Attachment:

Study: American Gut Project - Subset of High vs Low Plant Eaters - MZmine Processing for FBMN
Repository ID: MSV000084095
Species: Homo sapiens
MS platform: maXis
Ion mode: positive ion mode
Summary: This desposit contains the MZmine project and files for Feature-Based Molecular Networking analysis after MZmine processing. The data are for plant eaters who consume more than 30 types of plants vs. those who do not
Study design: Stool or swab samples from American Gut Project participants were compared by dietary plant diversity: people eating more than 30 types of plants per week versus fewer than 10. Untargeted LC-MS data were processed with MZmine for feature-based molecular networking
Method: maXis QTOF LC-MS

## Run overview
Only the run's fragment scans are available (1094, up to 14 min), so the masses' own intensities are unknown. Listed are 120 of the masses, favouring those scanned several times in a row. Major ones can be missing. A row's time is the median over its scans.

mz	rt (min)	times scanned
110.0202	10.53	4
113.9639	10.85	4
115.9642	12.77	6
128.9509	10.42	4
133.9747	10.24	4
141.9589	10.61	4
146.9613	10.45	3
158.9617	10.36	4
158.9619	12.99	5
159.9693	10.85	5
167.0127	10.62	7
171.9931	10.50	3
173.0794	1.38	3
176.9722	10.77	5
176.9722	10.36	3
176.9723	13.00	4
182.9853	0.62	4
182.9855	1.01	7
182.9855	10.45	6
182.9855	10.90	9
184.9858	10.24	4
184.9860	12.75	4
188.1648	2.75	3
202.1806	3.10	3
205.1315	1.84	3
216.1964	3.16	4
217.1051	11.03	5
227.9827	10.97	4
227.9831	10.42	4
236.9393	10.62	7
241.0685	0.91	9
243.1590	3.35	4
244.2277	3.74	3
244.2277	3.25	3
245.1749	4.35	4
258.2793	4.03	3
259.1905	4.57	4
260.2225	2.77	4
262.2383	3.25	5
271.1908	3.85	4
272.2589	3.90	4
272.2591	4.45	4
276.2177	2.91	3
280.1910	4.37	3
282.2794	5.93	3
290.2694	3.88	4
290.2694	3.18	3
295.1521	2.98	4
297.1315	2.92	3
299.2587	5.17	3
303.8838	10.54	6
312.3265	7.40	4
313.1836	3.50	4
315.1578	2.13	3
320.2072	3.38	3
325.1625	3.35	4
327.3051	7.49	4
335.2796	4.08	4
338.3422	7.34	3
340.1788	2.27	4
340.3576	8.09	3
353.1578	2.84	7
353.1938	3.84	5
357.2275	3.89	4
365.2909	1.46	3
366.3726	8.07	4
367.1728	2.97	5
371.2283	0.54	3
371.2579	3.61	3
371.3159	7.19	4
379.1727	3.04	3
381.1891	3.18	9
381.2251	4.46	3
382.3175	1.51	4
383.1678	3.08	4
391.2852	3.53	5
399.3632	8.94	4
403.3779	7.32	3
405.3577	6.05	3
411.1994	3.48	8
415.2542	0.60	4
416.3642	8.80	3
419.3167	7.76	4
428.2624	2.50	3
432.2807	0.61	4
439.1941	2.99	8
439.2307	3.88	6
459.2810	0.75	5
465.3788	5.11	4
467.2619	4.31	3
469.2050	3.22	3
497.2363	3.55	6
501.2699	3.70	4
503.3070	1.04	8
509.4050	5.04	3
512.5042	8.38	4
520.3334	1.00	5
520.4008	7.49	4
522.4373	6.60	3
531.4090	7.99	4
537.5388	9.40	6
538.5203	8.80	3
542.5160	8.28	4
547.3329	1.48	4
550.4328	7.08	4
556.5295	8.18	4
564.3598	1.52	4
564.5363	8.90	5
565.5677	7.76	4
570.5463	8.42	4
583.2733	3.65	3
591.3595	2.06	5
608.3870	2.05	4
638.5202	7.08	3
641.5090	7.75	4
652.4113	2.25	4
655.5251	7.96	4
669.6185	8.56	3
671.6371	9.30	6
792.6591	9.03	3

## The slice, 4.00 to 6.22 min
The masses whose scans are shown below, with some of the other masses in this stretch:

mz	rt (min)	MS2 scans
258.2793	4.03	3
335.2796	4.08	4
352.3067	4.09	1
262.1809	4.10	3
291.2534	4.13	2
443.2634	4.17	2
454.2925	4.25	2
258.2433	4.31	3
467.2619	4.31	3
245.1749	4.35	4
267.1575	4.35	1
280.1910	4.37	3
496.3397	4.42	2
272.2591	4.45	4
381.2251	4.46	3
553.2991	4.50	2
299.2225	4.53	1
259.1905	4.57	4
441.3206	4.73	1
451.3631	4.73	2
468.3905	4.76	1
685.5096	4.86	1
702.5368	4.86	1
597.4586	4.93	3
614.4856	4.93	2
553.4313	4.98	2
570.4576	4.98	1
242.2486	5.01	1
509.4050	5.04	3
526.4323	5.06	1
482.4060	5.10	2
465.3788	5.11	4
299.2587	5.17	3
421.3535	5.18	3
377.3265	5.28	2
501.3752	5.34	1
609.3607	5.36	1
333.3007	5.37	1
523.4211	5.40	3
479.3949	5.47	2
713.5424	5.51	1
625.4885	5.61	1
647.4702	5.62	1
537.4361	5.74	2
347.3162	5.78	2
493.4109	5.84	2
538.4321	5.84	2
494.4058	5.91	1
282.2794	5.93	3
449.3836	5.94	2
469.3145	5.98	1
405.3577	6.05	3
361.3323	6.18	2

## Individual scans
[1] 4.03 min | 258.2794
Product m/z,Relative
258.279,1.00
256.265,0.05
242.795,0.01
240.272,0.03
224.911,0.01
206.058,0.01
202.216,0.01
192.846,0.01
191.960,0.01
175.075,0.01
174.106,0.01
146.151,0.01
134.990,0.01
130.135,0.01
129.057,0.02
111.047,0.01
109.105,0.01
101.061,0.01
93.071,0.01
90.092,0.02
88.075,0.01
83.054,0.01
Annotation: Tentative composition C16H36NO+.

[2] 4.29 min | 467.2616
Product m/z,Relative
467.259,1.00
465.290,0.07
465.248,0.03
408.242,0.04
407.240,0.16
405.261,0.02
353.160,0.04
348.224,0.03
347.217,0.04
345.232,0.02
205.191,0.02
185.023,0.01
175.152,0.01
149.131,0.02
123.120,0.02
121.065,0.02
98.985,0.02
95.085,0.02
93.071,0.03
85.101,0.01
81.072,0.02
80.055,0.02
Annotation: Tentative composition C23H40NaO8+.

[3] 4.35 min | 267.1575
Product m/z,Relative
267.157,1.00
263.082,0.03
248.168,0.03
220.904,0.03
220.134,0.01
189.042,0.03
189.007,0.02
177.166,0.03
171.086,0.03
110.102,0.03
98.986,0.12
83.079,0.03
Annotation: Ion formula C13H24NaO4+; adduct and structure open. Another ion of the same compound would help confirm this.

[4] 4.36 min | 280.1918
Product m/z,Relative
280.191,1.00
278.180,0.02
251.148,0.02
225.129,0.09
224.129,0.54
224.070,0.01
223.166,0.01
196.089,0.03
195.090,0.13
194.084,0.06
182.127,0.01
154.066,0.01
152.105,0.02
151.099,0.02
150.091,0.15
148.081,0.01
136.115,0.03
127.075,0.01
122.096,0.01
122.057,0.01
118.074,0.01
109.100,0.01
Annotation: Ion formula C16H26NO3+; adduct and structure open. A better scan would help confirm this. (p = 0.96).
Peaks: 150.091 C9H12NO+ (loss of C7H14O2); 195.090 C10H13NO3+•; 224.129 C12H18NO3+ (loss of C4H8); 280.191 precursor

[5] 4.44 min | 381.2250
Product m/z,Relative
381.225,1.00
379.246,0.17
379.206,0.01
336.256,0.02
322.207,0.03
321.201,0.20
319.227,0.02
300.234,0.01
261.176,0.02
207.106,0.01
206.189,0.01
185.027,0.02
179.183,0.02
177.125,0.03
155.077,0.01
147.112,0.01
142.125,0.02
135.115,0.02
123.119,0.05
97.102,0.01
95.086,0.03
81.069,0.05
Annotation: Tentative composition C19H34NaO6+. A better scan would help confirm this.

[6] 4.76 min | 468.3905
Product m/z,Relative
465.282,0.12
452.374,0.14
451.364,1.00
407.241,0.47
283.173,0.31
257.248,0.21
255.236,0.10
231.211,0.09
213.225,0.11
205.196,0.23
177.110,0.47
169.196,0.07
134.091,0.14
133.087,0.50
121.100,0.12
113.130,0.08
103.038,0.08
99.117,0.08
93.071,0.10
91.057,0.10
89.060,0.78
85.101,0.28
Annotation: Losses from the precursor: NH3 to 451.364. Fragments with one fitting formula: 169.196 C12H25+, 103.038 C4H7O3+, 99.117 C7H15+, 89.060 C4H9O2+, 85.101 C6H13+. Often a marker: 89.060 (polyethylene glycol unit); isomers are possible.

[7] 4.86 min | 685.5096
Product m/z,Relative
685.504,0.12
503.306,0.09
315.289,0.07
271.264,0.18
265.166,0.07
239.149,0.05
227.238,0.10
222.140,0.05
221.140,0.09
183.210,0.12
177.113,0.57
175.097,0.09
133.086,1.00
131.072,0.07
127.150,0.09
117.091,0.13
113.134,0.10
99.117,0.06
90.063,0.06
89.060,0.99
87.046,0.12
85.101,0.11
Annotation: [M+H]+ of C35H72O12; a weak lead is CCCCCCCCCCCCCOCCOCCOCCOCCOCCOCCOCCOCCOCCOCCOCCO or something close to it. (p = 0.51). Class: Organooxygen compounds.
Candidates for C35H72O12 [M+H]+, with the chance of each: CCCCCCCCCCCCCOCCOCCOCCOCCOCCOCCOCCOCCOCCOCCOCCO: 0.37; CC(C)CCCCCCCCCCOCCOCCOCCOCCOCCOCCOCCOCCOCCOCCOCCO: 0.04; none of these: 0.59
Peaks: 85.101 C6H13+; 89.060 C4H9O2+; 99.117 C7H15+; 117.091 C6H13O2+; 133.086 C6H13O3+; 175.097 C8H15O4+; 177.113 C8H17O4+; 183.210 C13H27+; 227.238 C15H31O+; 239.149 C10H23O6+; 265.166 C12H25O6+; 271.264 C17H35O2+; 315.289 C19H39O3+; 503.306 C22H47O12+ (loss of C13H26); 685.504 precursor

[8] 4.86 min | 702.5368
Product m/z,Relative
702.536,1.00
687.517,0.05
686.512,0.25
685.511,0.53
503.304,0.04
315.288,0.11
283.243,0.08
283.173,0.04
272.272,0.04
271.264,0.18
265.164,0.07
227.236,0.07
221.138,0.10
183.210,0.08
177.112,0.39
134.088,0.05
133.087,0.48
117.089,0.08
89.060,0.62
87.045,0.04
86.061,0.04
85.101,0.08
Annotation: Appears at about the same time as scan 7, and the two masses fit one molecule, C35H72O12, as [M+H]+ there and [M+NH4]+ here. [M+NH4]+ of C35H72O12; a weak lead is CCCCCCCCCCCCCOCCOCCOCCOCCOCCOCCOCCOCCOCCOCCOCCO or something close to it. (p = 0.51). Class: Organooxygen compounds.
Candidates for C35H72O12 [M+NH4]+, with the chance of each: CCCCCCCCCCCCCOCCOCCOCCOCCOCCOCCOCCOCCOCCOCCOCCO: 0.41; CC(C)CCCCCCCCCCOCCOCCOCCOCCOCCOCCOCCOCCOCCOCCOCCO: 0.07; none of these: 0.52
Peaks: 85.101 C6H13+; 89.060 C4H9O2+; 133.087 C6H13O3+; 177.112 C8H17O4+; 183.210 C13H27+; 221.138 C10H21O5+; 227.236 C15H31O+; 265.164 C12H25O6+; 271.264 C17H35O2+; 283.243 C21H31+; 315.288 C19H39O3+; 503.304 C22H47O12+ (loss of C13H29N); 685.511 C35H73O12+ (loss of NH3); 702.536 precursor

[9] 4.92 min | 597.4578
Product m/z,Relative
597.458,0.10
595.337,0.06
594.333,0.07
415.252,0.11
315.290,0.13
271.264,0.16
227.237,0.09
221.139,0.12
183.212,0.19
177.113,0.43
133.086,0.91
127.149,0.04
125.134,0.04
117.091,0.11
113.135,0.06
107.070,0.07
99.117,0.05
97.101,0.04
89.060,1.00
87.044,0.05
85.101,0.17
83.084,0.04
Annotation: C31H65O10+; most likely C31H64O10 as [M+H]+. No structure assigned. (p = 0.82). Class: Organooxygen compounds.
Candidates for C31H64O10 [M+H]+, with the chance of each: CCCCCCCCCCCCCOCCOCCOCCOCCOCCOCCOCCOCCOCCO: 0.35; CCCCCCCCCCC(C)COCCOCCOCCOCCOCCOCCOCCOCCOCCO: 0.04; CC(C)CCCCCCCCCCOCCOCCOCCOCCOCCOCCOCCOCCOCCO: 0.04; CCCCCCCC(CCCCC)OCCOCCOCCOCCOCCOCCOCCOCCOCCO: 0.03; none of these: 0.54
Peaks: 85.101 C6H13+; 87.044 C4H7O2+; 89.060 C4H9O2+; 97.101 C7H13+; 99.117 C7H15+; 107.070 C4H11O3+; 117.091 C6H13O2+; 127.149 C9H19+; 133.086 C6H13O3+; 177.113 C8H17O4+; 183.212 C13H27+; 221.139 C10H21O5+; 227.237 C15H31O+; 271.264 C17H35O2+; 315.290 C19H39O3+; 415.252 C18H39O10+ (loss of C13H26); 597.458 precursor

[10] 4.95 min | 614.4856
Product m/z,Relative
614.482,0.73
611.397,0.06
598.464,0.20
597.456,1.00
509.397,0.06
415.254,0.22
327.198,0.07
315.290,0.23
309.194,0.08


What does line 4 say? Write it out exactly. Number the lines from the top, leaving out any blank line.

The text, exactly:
MS platform: maXis